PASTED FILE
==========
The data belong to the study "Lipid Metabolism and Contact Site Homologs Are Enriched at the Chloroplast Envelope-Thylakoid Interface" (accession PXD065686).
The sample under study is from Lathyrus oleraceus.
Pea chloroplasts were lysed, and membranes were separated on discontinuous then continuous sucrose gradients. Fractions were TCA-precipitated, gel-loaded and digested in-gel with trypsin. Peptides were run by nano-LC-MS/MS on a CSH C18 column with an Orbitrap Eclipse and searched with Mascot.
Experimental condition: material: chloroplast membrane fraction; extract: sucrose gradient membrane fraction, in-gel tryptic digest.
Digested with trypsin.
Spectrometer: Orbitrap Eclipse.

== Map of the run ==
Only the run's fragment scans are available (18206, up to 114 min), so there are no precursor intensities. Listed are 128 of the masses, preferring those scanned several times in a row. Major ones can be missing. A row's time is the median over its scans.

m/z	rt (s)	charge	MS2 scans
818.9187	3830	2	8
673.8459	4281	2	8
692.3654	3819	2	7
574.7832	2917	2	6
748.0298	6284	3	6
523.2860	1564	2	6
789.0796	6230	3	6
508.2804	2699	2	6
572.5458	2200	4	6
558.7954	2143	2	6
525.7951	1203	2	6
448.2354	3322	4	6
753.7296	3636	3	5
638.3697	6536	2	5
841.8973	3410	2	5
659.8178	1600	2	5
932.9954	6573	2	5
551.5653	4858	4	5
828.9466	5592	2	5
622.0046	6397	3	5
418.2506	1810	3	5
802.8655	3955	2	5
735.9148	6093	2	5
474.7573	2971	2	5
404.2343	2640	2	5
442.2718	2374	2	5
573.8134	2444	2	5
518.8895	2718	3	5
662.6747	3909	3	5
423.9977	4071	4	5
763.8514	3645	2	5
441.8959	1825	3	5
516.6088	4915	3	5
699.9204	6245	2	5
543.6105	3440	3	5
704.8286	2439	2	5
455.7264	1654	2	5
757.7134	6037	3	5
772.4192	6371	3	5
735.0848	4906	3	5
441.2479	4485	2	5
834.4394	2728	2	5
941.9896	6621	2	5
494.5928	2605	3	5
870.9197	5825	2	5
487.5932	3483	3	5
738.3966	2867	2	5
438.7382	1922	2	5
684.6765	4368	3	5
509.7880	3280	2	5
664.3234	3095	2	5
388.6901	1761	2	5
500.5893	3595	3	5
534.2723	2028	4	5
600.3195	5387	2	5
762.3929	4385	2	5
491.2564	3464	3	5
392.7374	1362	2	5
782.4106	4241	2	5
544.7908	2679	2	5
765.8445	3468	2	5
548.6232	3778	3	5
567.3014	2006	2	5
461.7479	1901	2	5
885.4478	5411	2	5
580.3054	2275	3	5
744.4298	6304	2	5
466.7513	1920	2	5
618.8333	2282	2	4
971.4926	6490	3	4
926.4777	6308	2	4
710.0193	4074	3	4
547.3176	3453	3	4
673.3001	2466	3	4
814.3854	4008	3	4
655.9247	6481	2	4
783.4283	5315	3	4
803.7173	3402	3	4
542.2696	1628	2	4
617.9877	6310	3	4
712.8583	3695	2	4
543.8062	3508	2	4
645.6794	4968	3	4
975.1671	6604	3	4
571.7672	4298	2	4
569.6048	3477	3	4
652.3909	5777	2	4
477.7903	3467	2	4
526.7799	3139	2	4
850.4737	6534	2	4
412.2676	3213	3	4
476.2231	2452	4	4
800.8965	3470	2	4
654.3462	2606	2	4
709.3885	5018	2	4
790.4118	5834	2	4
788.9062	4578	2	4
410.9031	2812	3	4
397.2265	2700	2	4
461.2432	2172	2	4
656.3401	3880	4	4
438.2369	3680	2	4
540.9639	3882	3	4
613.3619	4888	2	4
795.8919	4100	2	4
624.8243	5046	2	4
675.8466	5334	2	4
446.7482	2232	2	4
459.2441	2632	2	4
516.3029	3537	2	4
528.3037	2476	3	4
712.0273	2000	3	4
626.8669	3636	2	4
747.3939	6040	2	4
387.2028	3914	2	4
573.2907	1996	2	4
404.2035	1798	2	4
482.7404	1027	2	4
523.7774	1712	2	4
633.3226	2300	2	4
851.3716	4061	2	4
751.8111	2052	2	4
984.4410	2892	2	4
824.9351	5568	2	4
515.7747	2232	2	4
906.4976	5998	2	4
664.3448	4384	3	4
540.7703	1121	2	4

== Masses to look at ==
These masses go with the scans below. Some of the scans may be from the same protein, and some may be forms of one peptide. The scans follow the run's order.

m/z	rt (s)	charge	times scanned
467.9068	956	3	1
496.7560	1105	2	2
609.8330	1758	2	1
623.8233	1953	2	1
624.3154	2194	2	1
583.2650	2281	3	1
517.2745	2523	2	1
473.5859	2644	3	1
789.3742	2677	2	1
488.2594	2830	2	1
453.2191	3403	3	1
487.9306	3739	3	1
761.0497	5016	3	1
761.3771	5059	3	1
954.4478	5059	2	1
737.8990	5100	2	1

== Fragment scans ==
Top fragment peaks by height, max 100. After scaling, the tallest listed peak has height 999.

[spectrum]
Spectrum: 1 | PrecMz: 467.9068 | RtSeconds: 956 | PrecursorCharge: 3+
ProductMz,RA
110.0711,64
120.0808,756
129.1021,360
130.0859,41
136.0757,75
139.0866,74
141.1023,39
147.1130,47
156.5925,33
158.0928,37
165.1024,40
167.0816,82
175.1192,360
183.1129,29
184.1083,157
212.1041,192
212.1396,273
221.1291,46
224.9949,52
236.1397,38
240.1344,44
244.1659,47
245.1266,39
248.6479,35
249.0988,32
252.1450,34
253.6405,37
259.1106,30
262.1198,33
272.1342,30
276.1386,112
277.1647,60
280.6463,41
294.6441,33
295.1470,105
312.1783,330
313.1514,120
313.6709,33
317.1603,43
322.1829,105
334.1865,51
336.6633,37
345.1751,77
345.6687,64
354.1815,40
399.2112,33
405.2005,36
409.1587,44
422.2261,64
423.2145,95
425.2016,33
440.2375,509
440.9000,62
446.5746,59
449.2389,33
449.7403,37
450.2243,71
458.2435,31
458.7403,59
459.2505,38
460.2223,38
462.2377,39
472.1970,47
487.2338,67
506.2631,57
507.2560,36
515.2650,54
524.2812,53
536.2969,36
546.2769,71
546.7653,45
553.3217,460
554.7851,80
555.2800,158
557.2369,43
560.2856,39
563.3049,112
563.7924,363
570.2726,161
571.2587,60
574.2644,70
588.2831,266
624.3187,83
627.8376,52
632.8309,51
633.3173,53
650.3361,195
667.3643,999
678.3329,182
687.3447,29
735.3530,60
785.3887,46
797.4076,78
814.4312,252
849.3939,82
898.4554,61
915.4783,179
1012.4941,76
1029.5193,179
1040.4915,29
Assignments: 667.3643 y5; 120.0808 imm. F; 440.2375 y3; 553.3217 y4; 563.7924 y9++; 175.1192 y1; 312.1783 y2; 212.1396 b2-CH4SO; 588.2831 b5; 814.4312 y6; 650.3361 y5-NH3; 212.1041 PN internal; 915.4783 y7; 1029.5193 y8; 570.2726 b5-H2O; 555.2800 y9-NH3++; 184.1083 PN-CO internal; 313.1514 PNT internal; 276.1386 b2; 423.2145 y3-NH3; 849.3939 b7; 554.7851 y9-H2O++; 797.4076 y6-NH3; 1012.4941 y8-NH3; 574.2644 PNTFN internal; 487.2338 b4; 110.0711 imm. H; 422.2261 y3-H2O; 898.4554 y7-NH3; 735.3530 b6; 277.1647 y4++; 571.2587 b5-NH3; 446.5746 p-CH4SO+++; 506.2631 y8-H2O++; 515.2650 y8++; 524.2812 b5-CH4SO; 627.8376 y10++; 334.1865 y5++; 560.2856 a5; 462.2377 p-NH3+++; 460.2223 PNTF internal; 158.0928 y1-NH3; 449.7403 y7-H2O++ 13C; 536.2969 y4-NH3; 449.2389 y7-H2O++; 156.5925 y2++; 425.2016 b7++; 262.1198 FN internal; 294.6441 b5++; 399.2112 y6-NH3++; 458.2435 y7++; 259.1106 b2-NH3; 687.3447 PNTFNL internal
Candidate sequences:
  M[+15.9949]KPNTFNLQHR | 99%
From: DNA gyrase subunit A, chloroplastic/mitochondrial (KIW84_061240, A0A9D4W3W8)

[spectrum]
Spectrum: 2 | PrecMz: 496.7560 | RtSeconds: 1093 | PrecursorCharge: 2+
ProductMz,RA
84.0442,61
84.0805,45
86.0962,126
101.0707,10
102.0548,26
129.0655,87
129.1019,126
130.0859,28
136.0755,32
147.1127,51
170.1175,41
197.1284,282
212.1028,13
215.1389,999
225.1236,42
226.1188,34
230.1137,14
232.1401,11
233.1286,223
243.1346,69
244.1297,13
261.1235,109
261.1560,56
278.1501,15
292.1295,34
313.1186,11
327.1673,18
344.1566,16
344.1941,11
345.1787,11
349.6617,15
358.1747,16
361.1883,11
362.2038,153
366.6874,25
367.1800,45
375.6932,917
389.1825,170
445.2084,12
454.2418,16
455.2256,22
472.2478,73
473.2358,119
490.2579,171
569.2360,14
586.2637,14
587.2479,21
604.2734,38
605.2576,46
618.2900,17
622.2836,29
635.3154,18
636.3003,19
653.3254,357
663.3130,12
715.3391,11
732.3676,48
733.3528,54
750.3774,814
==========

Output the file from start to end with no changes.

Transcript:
The data belong to the study "Lipid Metabolism and Contact Site Homologs Are Enriched at the Chloroplast Envelope-Thylakoid Interface" (accession PXD065686).
The sample under study is from Lathyrus oleraceus.
Pea chloroplasts were lysed, and membranes were separated on discontinuous then continuous sucrose gradients. Fractions were TCA-precipitated, gel-loaded and digested in-gel with trypsin. Peptides were run by nano-LC-MS/MS on a CSH C18 column with an Orbitrap Eclipse and searched with Mascot.
Experimental condition: material: chloroplast membrane fraction; extract: sucrose gradient membrane fraction, in-gel tryptic digest.
Digested with trypsin.
Spectrometer: Orbitrap Eclipse.

== Map of the run ==
Only the run's fragment scans are available (18206, up to 114 min), so there are no precursor intensities. Listed are 128 of the masses, preferring those scanned several times in a row. Major ones can be missing. A row's time is the median over its scans.

m/z	rt (s)	charge	MS2 scans
818.9187	3830	2	8
673.8459	4281	2	8
692.3654	3819	2	7
574.7832	2917	2	6
748.0298	6284	3	6
523.2860	1564	2	6
789.0796	6230	3	6
508.2804	2699	2	6
572.5458	2200	4	6
558.7954	2143	2	6
525.7951	1203	2	6
448.2354	3322	4	6
753.7296	3636	3	5
638.3697	6536	2	5
841.8973	3410	2	5
659.8178	1600	2	5
932.9954	6573	2	5
551.5653	4858	4	5
828.9466	5592	2	5
622.0046	6397	3	5
418.2506	1810	3	5
802.8655	3955	2	5
735.9148	6093	2	5
474.7573	2971	2	5
404.2343	2640	2	5
442.2718	2374	2	5
573.8134	2444	2	5
518.8895	2718	3	5
662.6747	3909	3	5
423.9977	4071	4	5
763.8514	3645	2	5
441.8959	1825	3	5
516.6088	4915	3	5
699.9204	6245	2	5
543.6105	3440	3	5
704.8286	2439	2	5
455.7264	1654	2	5
757.7134	6037	3	5
772.4192	6371	3	5
735.0848	4906	3	5
441.2479	4485	2	5
834.4394	2728	2	5
941.9896	6621	2	5
494.5928	2605	3	5
870.9197	5825	2	5
487.5932	3483	3	5
738.3966	2867	2	5
438.7382	1922	2	5
684.6765	4368	3	5
509.7880	3280	2	5
664.3234	3095	2	5
388.6901	1761	2	5
500.5893	3595	3	5
534.2723	2028	4	5
600.3195	5387	2	5
762.3929	4385	2	5
491.2564	3464	3	5
392.7374	1362	2	5
782.4106	4241	2	5
544.7908	2679	2	5
765.8445	3468	2	5
548.6232	3778	3	5
567.3014	2006	2	5
461.7479	1901	2	5
885.4478	5411	2	5
580.3054	2275	3	5
744.4298	6304	2	5
466.7513	1920	2	5
618.8333	2282	2	4
971.4926	6490	3	4
926.4777	6308	2	4
710.0193	4074	3	4
547.3176	3453	3	4
673.3001	2466	3	4
814.3854	4008	3	4
655.9247	6481	2	4
783.4283	5315	3	4
803.7173	3402	3	4
542.2696	1628	2	4
617.9877	6310	3	4
712.8583	3695	2	4
543.8062	3508	2	4
645.6794	4968	3	4
975.1671	6604	3	4
571.7672	4298	2	4
569.6048	3477	3	4
652.3909	5777	2	4
477.7903	3467	2	4
526.7799	3139	2	4
850.4737	6534	2	4
412.2676	3213	3	4
476.2231	2452	4	4
800.8965	3470	2	4
654.3462	2606	2	4
709.3885	5018	2	4
790.4118	5834	2	4
788.9062	4578	2	4
410.9031	2812	3	4
397.2265	2700	2	4
461.2432	2172	2	4
656.3401	3880	4	4
438.2369	3680	2	4
540.9639	3882	3	4
613.3619	4888	2	4
795.8919	4100	2	4
624.8243	5046	2	4
675.8466	5334	2	4
446.7482	2232	2	4
459.2441	2632	2	4
516.3029	3537	2	4
528.3037	2476	3	4
712.0273	2000	3	4
626.8669	3636	2	4
747.3939	6040	2	4
387.2028	3914	2	4
573.2907	1996	2	4
404.2035	1798	2	4
482.7404	1027	2	4
523.7774	1712	2	4
633.3226	2300	2	4
851.3716	4061	2	4
751.8111	2052	2	4
984.4410	2892	2	4
824.9351	5568	2	4
515.7747	2232	2	4
906.4976	5998	2	4
664.3448	4384	3	4
540.7703	1121	2	4

== Masses to look at ==
These masses go with the scans below. Some of the scans may be from the same protein, and some may be forms of one peptide. The scans follow the run's order.

m/z	rt (s)	charge	times scanned
467.9068	956	3	1
496.7560	1105	2	2
609.8330	1758	2	1
623.8233	1953	2	1
624.3154	2194	2	1
583.2650	2281	3	1
517.2745	2523	2	1
473.5859	2644	3	1
789.3742	2677	2	1
488.2594	2830	2	1
453.2191	3403	3	1
487.9306	3739	3	1
761.0497	5016	3	1
761.3771	5059	3	1
954.4478	5059	2	1
737.8990	5100	2	1

== Fragment scans ==
Top fragment peaks by height, max 100. After scaling, the tallest listed peak has height 999.

[spectrum]
Spectrum: 1 | PrecMz: 467.9068 | RtSeconds: 956 | PrecursorCharge: 3+
ProductMz,RA
110.0711,64
120.0808,756
129.1021,360
130.0859,41
136.0757,75
139.0866,74
141.1023,39
147.1130,47
156.5925,33
158.0928,37
165.1024,40
167.0816,82
175.1192,360
183.1129,29
184.1083,157
212.1041,192
212.1396,273
221.1291,46
224.9949,52
236.1397,38
240.1344,44
244.1659,47
245.1266,39
248.6479,35
249.0988,32
252.1450,34
253.6405,37
259.1106,30
262.1198,33
272.1342,30
276.1386,112
277.1647,60
280.6463,41
294.6441,33
295.1470,105
312.1783,330
313.1514,120
313.6709,33
317.1603,43
322.1829,105
334.1865,51
336.6633,37
345.1751,77
345.6687,64
354.1815,40
399.2112,33
405.2005,36
409.1587,44
422.2261,64
423.2145,95
425.2016,33
440.2375,509
440.9000,62
446.5746,59
449.2389,33
449.7403,37
450.2243,71
458.2435,31
458.7403,59
459.2505,38
460.2223,38
462.2377,39
472.1970,47
487.2338,67
506.2631,57
507.2560,36
515.2650,54
524.2812,53
536.2969,36
546.2769,71
546.7653,45
553.3217,460
554.7851,80
555.2800,158
557.2369,43
560.2856,39
563.3049,112
563.7924,363
570.2726,161
571.2587,60
574.2644,70
588.2831,266
624.3187,83
627.8376,52
632.8309,51
633.3173,53
650.3361,195
667.3643,999
678.3329,182
687.3447,29
735.3530,60
785.3887,46
797.4076,78
814.4312,252
849.3939,82
898.4554,61
915.4783,179
1012.4941,76
1029.5193,179
1040.4915,29
Assignments: 667.3643 y5; 120.0808 imm. F; 440.2375 y3; 553.3217 y4; 563.7924 y9++; 175.1192 y1; 312.1783 y2; 212.1396 b2-CH4SO; 588.2831 b5; 814.4312 y6; 650.3361 y5-NH3; 212.1041 PN internal; 915.4783 y7; 1029.5193 y8; 570.2726 b5-H2O; 555.2800 y9-NH3++; 184.1083 PN-CO internal; 313.1514 PNT internal; 276.1386 b2; 423.2145 y3-NH3; 849.3939 b7; 554.7851 y9-H2O++; 797.4076 y6-NH3; 1012.4941 y8-NH3; 574.2644 PNTFN internal; 487.2338 b4; 110.0711 imm. H; 422.2261 y3-H2O; 898.4554 y7-NH3; 735.3530 b6; 277.1647 y4++; 571.2587 b5-NH3; 446.5746 p-CH4SO+++; 506.2631 y8-H2O++; 515.2650 y8++; 524.2812 b5-CH4SO; 627.8376 y10++; 334.1865 y5++; 560.2856 a5; 462.2377 p-NH3+++; 460.2223 PNTF internal; 158.0928 y1-NH3; 449.7403 y7-H2O++ 13C; 536.2969 y4-NH3; 449.2389 y7-H2O++; 156.5925 y2++; 425.2016 b7++; 262.1198 FN internal; 294.6441 b5++; 399.2112 y6-NH3++; 458.2435 y7++; 259.1106 b2-NH3; 687.3447 PNTFNL internal
Candidate sequences:
  M[+15.9949]KPNTFNLQHR | 99%
From: DNA gyrase subunit A, chloroplastic/mitochondrial (KIW84_061240, A0A9D4W3W8)

[spectrum]
Spectrum: 2 | PrecMz: 496.7560 | RtSeconds: 1093 | PrecursorCharge: 2+
ProductMz,RA
84.0442,61
84.0805,45
86.0962,126
101.0707,10
102.0548,26
129.0655,87
129.1019,126
130.0859,28
136.0755,32
147.1127,51
170.1175,41
197.1284,282
212.1028,13
215.1389,999
225.1236,42
226.1188,34
230.1137,14
232.1401,11
233.1286,223
243.1346,69
244.1297,13
261.1235,109
261.1560,56
278.1501,15
292.1295,34
313.1186,11
327.1673,18
344.1566,16
344.1941,11
345.1787,11
349.6617,15
358.1747,16
361.1883,11
362.2038,153
366.6874,25
367.1800,45
375.6932,917
389.1825,170
445.2084,12
454.2418,16
455.2256,22
472.2478,73
473.2358,119
490.2579,171
569.2360,14
586.2637,14
587.2479,21
604.2734,38
605.2576,46
618.2900,17
622.2836,29
635.3154,18
636.3003,19
653.3254,357
663.3130,12
715.3391,11
732.3676,48
733.3528,54
750.3774,814